Bloomberg News

Spain May Contract in Final Quarter, Central Bank Estimates

November 30, 2011

(Updates with background starting in third paragraph, comment in fourth. For more on debt crisis, see {EXT4 <GO}.)

Nov. 30 (Bloomberg) -- Spain’s economy, which stagnated in the third quarter, weakened further in the last months of the year as Europe’s debt crisis deepened, the Bank of Spain said.

“The very preliminary available information indicates that in the last months of the year the weakness of demand and activity has been accentuated,” the Madrid-based central bank said in its monthly report, citing worsening “financial tensions because of the aggravation of the sovereign-debt crisis.”

Spain’s economy stagnated in the third quarter as its borrowing costs rose to euro-era records, helping push the unemployment rate to 22.6 percent in September. Spain pays about 6.5 percent to borrow for 10 years, and as financing costs rise, the nation’s banks are squeezing lending by the most on record.

“We expect Spain and the euro zone as a whole to be deep in recession for at least the next two years,” said Ben May, a European economist at Capital Economics in London.

The extra yield on Spanish 10-year bonds compared with German equivalents widened to 417 basis points today from 406 basis points yesterday as investors demanded 6.47 percent to lend to Spain for a decade. Spain auctions bonds tomorrow, after being forced to pay more than Greece and Portugal to sell three- month bills on Nov. 22.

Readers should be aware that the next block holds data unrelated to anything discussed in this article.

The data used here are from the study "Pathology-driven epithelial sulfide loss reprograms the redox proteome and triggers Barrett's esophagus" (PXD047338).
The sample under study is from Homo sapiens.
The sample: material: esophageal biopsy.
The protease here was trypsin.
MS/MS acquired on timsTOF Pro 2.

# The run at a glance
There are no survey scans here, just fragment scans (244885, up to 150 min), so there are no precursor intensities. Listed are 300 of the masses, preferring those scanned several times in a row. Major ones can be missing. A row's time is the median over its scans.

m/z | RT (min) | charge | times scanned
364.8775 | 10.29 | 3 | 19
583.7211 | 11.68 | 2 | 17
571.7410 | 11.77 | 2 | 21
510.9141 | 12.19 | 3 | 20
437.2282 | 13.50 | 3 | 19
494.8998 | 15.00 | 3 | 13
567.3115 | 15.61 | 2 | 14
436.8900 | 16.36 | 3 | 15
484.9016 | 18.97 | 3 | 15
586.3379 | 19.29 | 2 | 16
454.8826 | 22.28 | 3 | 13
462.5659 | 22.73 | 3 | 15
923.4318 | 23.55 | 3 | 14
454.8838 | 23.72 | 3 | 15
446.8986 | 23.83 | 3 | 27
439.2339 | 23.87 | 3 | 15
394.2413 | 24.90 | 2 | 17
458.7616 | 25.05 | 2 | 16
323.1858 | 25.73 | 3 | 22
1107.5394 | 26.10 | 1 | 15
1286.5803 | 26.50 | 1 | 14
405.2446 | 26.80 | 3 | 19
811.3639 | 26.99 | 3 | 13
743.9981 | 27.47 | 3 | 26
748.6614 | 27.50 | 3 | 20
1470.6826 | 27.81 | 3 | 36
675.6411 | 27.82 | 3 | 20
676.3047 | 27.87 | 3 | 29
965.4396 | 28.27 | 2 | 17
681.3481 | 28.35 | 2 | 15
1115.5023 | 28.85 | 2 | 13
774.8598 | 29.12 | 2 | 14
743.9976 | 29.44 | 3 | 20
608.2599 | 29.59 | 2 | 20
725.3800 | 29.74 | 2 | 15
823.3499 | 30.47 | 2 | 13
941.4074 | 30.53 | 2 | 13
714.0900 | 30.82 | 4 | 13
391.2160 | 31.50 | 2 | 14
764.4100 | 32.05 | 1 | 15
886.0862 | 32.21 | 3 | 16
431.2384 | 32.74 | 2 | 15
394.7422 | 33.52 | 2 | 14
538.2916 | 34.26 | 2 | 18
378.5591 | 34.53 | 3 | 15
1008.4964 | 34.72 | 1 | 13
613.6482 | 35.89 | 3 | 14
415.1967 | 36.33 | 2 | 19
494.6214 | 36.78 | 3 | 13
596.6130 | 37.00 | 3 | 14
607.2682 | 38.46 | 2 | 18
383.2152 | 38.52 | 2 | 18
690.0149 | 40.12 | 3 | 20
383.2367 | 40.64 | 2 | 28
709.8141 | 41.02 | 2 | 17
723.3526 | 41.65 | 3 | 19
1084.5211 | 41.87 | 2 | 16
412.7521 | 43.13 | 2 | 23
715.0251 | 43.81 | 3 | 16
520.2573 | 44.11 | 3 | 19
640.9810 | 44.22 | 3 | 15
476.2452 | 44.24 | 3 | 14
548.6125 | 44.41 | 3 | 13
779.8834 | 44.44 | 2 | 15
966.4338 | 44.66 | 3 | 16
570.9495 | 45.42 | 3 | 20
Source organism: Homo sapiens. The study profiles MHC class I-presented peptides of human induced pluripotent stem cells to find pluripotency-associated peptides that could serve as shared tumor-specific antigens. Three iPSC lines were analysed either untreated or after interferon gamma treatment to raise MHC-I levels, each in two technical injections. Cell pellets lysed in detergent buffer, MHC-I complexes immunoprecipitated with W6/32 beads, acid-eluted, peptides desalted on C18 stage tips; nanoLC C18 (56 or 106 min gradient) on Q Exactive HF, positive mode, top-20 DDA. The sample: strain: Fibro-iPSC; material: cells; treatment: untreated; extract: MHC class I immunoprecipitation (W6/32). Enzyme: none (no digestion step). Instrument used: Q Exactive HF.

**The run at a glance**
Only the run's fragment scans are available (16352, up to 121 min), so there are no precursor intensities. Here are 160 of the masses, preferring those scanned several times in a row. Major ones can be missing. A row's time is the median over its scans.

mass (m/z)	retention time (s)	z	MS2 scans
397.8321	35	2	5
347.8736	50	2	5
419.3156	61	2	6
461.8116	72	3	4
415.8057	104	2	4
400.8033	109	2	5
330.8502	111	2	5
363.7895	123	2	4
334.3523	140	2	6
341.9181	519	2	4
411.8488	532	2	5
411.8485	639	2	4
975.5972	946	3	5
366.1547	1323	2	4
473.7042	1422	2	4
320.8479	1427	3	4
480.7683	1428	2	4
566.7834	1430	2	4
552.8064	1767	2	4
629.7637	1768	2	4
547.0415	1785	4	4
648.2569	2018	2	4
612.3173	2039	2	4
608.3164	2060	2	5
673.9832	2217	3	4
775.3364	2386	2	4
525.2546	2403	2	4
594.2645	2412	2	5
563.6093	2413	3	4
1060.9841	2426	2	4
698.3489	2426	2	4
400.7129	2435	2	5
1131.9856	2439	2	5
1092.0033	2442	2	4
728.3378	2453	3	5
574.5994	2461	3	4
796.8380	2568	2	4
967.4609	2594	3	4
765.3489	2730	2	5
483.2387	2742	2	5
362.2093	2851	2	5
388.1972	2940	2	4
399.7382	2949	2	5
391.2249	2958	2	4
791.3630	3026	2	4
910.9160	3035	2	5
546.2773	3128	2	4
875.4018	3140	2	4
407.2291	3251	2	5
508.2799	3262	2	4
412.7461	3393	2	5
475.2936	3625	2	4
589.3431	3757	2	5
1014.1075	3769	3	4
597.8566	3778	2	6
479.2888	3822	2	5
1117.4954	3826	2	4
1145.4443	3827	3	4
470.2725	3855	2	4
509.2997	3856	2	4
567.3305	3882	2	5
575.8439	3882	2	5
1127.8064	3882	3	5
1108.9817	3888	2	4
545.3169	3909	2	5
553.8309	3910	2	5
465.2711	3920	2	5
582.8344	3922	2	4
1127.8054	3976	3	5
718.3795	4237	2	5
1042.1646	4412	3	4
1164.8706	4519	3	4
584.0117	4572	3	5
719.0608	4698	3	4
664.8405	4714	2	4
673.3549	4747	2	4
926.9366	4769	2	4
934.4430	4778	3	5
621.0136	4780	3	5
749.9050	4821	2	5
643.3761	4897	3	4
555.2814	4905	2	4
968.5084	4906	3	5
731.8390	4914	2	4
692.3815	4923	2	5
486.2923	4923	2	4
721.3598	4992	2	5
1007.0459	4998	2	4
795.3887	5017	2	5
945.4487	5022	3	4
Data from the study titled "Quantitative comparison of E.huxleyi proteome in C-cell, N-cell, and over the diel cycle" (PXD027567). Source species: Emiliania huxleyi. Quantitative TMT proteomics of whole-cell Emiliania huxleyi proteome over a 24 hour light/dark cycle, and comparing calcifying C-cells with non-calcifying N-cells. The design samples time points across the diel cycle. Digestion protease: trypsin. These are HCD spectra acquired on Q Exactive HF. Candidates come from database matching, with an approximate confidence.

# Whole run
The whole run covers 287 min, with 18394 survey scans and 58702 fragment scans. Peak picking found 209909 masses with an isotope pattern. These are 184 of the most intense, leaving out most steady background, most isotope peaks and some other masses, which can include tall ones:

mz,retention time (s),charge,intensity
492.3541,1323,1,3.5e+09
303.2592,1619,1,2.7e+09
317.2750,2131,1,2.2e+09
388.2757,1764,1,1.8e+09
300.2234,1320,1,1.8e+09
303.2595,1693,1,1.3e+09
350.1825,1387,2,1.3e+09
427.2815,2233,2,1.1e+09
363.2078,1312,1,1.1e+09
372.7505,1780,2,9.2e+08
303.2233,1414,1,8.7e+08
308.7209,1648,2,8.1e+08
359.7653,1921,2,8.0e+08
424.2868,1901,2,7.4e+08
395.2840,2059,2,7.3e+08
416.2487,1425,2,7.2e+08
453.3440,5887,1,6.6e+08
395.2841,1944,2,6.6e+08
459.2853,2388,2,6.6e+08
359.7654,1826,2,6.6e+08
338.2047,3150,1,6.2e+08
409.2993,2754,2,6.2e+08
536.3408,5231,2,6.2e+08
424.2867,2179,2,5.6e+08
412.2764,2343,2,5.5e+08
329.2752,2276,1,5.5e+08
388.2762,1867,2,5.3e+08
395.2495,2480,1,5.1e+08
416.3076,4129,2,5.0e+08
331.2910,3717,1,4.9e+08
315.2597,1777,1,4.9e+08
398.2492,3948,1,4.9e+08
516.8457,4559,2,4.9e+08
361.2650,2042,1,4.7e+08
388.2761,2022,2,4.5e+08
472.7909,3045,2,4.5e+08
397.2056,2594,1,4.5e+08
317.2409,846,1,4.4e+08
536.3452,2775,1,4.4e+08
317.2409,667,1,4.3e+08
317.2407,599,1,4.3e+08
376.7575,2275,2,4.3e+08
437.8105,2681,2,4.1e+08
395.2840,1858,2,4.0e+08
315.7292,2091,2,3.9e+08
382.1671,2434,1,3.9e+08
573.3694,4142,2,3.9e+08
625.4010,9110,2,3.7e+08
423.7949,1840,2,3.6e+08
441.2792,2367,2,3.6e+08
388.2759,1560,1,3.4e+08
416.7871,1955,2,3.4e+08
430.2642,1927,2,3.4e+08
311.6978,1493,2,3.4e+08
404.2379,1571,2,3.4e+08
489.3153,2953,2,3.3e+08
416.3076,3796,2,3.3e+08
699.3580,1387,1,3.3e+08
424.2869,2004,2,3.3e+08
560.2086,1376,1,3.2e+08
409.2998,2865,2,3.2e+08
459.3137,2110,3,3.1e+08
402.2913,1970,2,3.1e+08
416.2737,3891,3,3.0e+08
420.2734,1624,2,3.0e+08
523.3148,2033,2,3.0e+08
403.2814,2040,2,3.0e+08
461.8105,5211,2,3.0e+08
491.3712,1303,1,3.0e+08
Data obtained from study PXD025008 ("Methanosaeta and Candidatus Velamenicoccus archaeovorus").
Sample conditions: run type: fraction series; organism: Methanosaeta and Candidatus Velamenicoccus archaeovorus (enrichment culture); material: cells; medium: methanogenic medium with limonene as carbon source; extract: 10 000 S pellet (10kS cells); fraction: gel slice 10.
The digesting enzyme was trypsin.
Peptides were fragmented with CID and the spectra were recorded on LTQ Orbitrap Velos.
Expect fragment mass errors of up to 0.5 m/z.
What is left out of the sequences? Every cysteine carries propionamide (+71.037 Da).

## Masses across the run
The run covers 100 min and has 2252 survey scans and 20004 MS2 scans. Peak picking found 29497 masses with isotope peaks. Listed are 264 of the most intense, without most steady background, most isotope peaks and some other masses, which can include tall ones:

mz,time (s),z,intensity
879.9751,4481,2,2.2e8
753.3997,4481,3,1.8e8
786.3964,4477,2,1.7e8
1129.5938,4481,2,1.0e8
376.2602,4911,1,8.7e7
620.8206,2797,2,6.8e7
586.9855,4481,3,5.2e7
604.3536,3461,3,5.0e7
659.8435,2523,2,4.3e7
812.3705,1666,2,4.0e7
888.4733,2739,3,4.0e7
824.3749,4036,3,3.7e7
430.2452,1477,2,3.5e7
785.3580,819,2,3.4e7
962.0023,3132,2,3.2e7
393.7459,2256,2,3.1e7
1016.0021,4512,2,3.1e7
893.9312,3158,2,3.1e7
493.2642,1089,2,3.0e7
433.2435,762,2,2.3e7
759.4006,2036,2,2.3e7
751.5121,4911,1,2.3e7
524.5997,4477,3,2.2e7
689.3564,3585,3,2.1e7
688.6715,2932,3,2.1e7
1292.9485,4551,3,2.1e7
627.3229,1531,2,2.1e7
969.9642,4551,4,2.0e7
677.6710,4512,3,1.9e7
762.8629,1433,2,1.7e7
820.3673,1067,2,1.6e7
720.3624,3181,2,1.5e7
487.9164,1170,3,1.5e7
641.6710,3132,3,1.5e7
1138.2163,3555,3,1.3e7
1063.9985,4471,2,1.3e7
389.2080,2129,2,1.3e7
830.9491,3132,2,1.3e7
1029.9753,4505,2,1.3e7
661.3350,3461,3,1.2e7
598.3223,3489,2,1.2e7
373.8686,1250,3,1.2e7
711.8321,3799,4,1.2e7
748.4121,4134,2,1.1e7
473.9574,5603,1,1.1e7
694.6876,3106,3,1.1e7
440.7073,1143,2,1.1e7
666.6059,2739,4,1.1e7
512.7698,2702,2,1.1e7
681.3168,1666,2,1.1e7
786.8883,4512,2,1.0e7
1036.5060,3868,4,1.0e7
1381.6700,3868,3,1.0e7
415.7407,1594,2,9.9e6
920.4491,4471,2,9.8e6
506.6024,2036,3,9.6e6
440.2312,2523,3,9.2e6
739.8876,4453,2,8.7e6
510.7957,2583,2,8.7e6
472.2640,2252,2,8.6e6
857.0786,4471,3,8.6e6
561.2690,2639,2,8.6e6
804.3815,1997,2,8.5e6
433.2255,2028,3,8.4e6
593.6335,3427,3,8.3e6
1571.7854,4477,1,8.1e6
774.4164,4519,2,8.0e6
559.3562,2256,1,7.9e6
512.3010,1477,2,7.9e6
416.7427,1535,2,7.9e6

Economic Targets

A slowing economy will make it harder for the new government to rein in the euro region’s third-largest budget gap. Prime Minister-elect Mariano Rajoy, who takes over on Dec. 22, has pledged to meet the outgoing administration’s deficit target for 2012 of 4.4 percent of gross domestic product, even as the economy is expected to fall short of a 2.3 percent growth forecast.

The Organization for Economic Cooperation and Development cut its forecast for Spain’s 2012 growth to 0.3 percent on Nov. 28 from the 1.6 percent it estimated in May. It sees growth of 0.7 percent this year, in line with the government’s revised forecast of about 0.8 percent, and predicts unemployment will rise to 22.9 percent next year.

As part of his efforts to bring down that jobless rate, Rajoy meets union and business leaders today to discuss changes to labor-market rules. Rajoy made a campaign pledge to overhaul laws on collective wage-bargaining and to encourage the use of open-ended contracts instead of temporary arrangements.

The People’s Party leader, who won the biggest majority of any Spanish party since 1982 on Nov. 20, is holding the talks before taking over from Prime Minister Jose Luis Rodriguez Zapatero. Parliament doesn’t reconvene until Dec. 13 and the new government’s first Cabinet is due to be held on Dec. 23, PP deputy leader Maria Dolores de Cospedal said on Nov. 28.

--Editor: Jeffrey Donovan, Craig Stirling

To contact the reporter on this story: Emma Ross-Thomas in Madrid at erossthomas@bloomberg.net

To contact the editor responsible for this story: Craig Stirling at cstirling1@bloomberg.net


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